What is Agile development?
Agile development is an operational approach – a set of frameworks and practices that describe how developers work together in a self-organizing and collaborative fashion. Kanban and Scrum are two of the most well known Agile methodologies.
In the 1990s, Agile revolutionized product development by helping teams deliver code more quickly and with less waste through greater clarity, shorter cycles and by enabling iterative and continuous delivery.
Teams that practice Agile methods overcome outdated hierarchies in order to continuously respond to change, navigate through uncertain code changes, and uncover what’s actually happening in a specific environment. This helps teams figure out what they need to do on a day-to-day basis so that they can deliver high-quality software–and fast!
Other Agile benefits include:
- Faster time-to-market
- Improved customer satisfaction & customer retention
- Higher levels of satisfaction among development teams
- More innovation
Agile is all about incremental development. Each new version or iteration builds off of the last version. This means that each new iteration is immediately usable. Teams repeat software development activities and continuously revisit previous work products to ensure that their work is up-to-date with the latest technologies. Agile’s focus on continuous development helps teams to deliver value faster.
Some practices that fall under the Agile development umbrella include:
- Pair Programming
- Extreme Programming
- Feature-Driven Development (FDD)
- Test-Driven Development
- Planning Sessions
What is Scrum?
Scrum, which is perhaps the most common subset of Agile, is a lightweight process framework for developers. This means that teams must follow a consistent set of processes while keeping overhead as small as possible in order to maximize the amount of time actually spent building the product.
The Scrum framework can help:
- Boost quality of deliverables
- Give teams more control over project timelines
- Reduce overhead
- Frequently evaluate opportunities to re-prioritize work
- Ensure maximum delivery of value
- Help teams cope with sudden changes
- Drive customer satisfaction
How can Agile go beyond software
Agile development methods have become important for project management, business teams, and other stakeholders–not just engineering. They encourage teamwork, accountability, and alignment with customer needs and company goals.
How organizations adapt to Agile methods depends on commercial needs, company size, and the current organizational structure. Many organizations must shift management style from strict hierarchies to flatter organizational principles in order to make Agile as effective as possible.
By involving multiple teams in the software development process, organizations can avoid hitting snags when they start to scale, especially when different types of stakeholders start using the software for different purposes.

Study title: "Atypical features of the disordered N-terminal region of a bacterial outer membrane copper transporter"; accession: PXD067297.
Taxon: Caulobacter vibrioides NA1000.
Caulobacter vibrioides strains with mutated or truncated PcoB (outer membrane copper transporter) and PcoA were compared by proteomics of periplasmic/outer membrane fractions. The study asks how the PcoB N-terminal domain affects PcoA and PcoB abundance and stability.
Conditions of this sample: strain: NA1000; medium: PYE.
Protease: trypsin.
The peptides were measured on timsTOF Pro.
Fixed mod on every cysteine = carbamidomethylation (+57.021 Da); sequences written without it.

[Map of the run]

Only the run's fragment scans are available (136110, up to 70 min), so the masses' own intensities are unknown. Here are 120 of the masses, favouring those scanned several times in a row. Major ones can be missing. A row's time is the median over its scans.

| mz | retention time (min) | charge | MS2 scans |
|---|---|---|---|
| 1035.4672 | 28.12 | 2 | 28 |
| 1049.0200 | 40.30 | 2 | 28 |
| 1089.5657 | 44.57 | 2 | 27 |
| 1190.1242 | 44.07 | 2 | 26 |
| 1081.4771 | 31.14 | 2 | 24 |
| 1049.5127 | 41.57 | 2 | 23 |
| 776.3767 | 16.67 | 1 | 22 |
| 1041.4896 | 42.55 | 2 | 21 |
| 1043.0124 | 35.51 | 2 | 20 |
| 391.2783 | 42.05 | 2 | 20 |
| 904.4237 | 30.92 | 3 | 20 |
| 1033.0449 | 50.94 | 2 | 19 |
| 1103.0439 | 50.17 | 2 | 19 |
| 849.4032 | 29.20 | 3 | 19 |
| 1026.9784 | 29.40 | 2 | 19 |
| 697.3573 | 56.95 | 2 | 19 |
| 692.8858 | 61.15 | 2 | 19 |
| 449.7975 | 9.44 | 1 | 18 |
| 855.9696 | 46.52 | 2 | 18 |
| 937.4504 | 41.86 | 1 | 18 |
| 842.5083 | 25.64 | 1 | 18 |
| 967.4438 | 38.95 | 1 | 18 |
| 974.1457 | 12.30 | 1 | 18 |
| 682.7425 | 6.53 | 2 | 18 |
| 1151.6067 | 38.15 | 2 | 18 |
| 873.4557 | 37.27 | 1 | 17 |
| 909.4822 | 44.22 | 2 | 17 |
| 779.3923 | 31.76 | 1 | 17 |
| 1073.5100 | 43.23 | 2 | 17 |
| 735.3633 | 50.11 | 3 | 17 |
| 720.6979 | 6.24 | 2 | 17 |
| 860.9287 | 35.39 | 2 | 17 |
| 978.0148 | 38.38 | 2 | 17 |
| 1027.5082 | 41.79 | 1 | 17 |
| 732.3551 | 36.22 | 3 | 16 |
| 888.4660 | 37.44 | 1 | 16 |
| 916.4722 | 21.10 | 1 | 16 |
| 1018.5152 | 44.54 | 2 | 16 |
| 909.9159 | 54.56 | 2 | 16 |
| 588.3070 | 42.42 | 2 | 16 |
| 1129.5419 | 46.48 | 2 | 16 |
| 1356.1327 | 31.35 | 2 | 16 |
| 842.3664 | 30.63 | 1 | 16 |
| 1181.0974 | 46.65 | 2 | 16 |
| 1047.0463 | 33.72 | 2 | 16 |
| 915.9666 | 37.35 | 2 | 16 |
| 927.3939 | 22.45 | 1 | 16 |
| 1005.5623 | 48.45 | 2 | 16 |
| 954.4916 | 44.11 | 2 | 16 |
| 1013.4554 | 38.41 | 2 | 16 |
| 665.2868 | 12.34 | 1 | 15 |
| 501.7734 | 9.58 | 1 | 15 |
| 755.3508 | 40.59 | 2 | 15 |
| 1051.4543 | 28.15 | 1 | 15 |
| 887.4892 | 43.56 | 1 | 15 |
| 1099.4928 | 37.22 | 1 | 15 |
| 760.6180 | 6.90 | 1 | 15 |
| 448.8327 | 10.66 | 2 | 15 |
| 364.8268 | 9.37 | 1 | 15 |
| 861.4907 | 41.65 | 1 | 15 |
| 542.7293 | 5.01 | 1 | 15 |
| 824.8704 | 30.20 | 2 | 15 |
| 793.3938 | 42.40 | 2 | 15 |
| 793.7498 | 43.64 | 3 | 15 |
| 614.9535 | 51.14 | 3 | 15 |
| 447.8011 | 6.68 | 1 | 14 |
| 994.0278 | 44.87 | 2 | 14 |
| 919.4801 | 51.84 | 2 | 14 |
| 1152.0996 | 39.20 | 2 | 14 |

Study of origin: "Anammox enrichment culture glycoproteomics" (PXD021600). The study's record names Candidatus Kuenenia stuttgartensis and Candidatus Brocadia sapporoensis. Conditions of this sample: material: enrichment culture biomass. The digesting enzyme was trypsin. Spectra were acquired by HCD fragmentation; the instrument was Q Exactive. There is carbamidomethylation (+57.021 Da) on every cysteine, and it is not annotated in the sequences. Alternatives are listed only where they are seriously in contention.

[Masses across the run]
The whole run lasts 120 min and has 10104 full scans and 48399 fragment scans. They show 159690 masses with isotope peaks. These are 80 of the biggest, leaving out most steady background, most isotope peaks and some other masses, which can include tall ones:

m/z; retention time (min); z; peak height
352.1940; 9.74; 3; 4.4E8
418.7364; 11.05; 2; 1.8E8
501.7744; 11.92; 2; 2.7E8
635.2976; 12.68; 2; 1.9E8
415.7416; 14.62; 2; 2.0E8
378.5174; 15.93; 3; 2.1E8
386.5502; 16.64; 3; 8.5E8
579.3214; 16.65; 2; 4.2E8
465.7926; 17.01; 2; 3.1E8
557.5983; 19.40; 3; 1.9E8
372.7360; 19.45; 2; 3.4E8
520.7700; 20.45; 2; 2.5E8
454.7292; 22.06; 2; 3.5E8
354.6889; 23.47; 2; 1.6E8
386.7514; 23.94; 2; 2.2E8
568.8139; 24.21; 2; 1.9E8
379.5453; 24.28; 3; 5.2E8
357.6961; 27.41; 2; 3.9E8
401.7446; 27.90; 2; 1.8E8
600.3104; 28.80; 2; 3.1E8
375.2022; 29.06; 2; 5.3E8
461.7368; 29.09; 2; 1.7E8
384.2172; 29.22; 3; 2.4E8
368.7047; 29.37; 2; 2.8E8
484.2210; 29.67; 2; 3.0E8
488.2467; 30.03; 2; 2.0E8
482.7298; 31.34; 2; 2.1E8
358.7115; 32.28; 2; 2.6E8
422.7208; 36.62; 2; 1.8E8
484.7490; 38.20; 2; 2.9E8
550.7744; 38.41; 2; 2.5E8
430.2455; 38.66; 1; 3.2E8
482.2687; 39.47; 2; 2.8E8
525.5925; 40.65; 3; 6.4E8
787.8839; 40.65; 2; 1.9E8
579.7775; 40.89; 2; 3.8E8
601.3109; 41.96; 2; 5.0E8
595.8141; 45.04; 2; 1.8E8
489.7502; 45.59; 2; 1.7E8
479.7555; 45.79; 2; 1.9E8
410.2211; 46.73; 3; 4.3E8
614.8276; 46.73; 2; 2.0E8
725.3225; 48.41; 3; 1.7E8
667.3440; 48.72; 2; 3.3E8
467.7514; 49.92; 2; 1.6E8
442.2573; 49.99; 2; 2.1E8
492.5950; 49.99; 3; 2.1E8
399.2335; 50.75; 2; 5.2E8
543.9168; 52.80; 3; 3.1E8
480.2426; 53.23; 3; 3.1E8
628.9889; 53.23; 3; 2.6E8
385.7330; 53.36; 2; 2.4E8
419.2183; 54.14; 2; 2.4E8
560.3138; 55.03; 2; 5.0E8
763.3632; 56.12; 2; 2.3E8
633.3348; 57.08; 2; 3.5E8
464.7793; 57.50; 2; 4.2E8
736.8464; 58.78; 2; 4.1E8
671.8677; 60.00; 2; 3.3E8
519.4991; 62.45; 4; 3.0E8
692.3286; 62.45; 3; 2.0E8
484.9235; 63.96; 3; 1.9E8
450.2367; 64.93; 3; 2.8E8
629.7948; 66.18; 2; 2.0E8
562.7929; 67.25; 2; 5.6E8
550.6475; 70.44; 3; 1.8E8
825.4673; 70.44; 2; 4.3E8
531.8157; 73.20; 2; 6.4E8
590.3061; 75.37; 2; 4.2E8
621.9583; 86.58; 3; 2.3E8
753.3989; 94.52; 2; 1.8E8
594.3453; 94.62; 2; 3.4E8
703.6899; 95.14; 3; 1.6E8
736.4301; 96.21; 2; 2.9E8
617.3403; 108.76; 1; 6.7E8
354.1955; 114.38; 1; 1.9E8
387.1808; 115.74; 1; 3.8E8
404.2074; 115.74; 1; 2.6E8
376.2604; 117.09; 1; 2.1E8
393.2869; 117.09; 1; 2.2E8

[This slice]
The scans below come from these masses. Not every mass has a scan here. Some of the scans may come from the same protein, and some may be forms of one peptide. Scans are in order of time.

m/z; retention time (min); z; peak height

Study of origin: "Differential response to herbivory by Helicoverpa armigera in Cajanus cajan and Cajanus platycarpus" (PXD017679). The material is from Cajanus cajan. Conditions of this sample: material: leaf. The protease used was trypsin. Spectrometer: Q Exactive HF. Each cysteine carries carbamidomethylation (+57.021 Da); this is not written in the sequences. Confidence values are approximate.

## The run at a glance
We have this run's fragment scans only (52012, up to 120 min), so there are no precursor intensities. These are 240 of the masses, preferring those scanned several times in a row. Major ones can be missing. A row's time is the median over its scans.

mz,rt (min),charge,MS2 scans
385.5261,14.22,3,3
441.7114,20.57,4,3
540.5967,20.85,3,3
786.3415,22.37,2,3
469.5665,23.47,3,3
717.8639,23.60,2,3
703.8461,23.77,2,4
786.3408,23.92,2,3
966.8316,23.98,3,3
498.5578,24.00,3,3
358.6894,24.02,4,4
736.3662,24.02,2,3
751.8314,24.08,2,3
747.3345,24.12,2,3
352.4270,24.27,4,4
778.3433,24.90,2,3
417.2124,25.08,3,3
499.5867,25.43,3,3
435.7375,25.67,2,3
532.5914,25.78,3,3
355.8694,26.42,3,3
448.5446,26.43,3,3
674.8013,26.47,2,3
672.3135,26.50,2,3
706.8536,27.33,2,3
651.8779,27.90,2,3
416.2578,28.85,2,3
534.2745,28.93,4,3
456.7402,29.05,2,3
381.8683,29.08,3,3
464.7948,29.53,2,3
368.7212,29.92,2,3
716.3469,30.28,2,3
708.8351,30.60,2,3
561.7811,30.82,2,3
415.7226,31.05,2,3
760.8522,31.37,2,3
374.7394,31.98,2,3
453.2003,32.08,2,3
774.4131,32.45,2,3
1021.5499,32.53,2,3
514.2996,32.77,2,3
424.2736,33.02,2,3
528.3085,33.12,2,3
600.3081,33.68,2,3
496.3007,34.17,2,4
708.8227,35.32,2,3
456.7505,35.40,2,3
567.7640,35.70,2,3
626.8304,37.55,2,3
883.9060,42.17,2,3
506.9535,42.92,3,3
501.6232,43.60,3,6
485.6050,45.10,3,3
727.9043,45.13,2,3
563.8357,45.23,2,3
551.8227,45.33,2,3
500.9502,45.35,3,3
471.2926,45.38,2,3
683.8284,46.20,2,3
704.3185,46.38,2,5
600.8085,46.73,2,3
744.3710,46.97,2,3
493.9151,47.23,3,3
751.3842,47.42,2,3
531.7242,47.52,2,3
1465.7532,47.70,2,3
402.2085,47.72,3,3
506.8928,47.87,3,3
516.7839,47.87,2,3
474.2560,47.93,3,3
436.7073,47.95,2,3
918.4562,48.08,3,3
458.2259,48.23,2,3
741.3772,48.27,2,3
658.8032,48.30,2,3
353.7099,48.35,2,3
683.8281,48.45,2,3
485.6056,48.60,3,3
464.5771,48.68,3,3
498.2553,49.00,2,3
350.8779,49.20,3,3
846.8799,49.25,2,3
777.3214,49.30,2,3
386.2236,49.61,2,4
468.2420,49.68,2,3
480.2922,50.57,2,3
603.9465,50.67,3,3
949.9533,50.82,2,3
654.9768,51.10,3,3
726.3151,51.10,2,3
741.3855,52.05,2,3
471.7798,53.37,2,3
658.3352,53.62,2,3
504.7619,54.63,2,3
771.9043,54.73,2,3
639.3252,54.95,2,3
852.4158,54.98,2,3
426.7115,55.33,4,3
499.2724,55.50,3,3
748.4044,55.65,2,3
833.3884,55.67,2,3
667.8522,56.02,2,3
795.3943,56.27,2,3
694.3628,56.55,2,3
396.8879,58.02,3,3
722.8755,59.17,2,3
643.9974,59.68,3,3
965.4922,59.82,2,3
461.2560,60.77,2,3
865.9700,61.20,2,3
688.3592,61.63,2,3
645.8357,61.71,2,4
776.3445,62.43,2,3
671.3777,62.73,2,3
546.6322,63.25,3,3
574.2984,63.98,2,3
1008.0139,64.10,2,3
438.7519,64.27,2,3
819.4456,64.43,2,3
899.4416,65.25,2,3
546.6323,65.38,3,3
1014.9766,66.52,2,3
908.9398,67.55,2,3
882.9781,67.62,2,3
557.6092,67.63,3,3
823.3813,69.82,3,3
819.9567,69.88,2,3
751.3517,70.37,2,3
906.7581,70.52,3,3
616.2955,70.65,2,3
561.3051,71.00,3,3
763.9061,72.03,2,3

What is the Agile Manifesto?
The Agile Manifesto, originally published in February 2001, built off of methodologies such as exTreme programming, Scrum, Crystal, and the Dynamic System Development Method. The original manifesto covered topics such as design-driven development, pragmatic programming, and best refactoring practices.
The manifesto declared that Agile was a valued-based practice, not a rule-based one. Agile development was about adaptability and looking at things through a different perspective, according to the methodology.
20 years after the Agile Manifesto appeared, Tech Beacon published an article highlighting concepts that were the most relevant in 2021.
Here are some of the concepts that have remained relevant today.
What is Continuous Product Design?
How does Continuous Product Design relate to agile development?
Agile sought to improve collaboration and efficiency of the development and delivery process, and Continuous Product Design aims to extend that across the entire product development life cycle and across the entire organization.
While Agile still requires teams to guess at which items in the backlog will have the greatest impact on customers, Continuous Product Design quantifies each bug, clumsy design, and technical error so that you know how each friction point is impacting your bottom line and conversion rates.
Agile user stories are often defined by a limited group of engineers, whereas Continuous Product Design involves customers early on so that teams know exactly who their users are and what they need. Continuous Product Design enables teams to observe in detail what customers are trying to achieve while using digital products. One shortfall of Agile is that backlog prioritization requires a decent amount of guesswork. CPD augments Agile by allowing teams to prioritize with confidence, because issues and opportunities are quantified at the outset
Quantum Metric, the leading platform for Continuous Product Design, connects real-time customer impact on every phase of the product life cycle so that companies across sectors such as retail and financial services learn faster, agree on priorities, and build products that customers both want and need.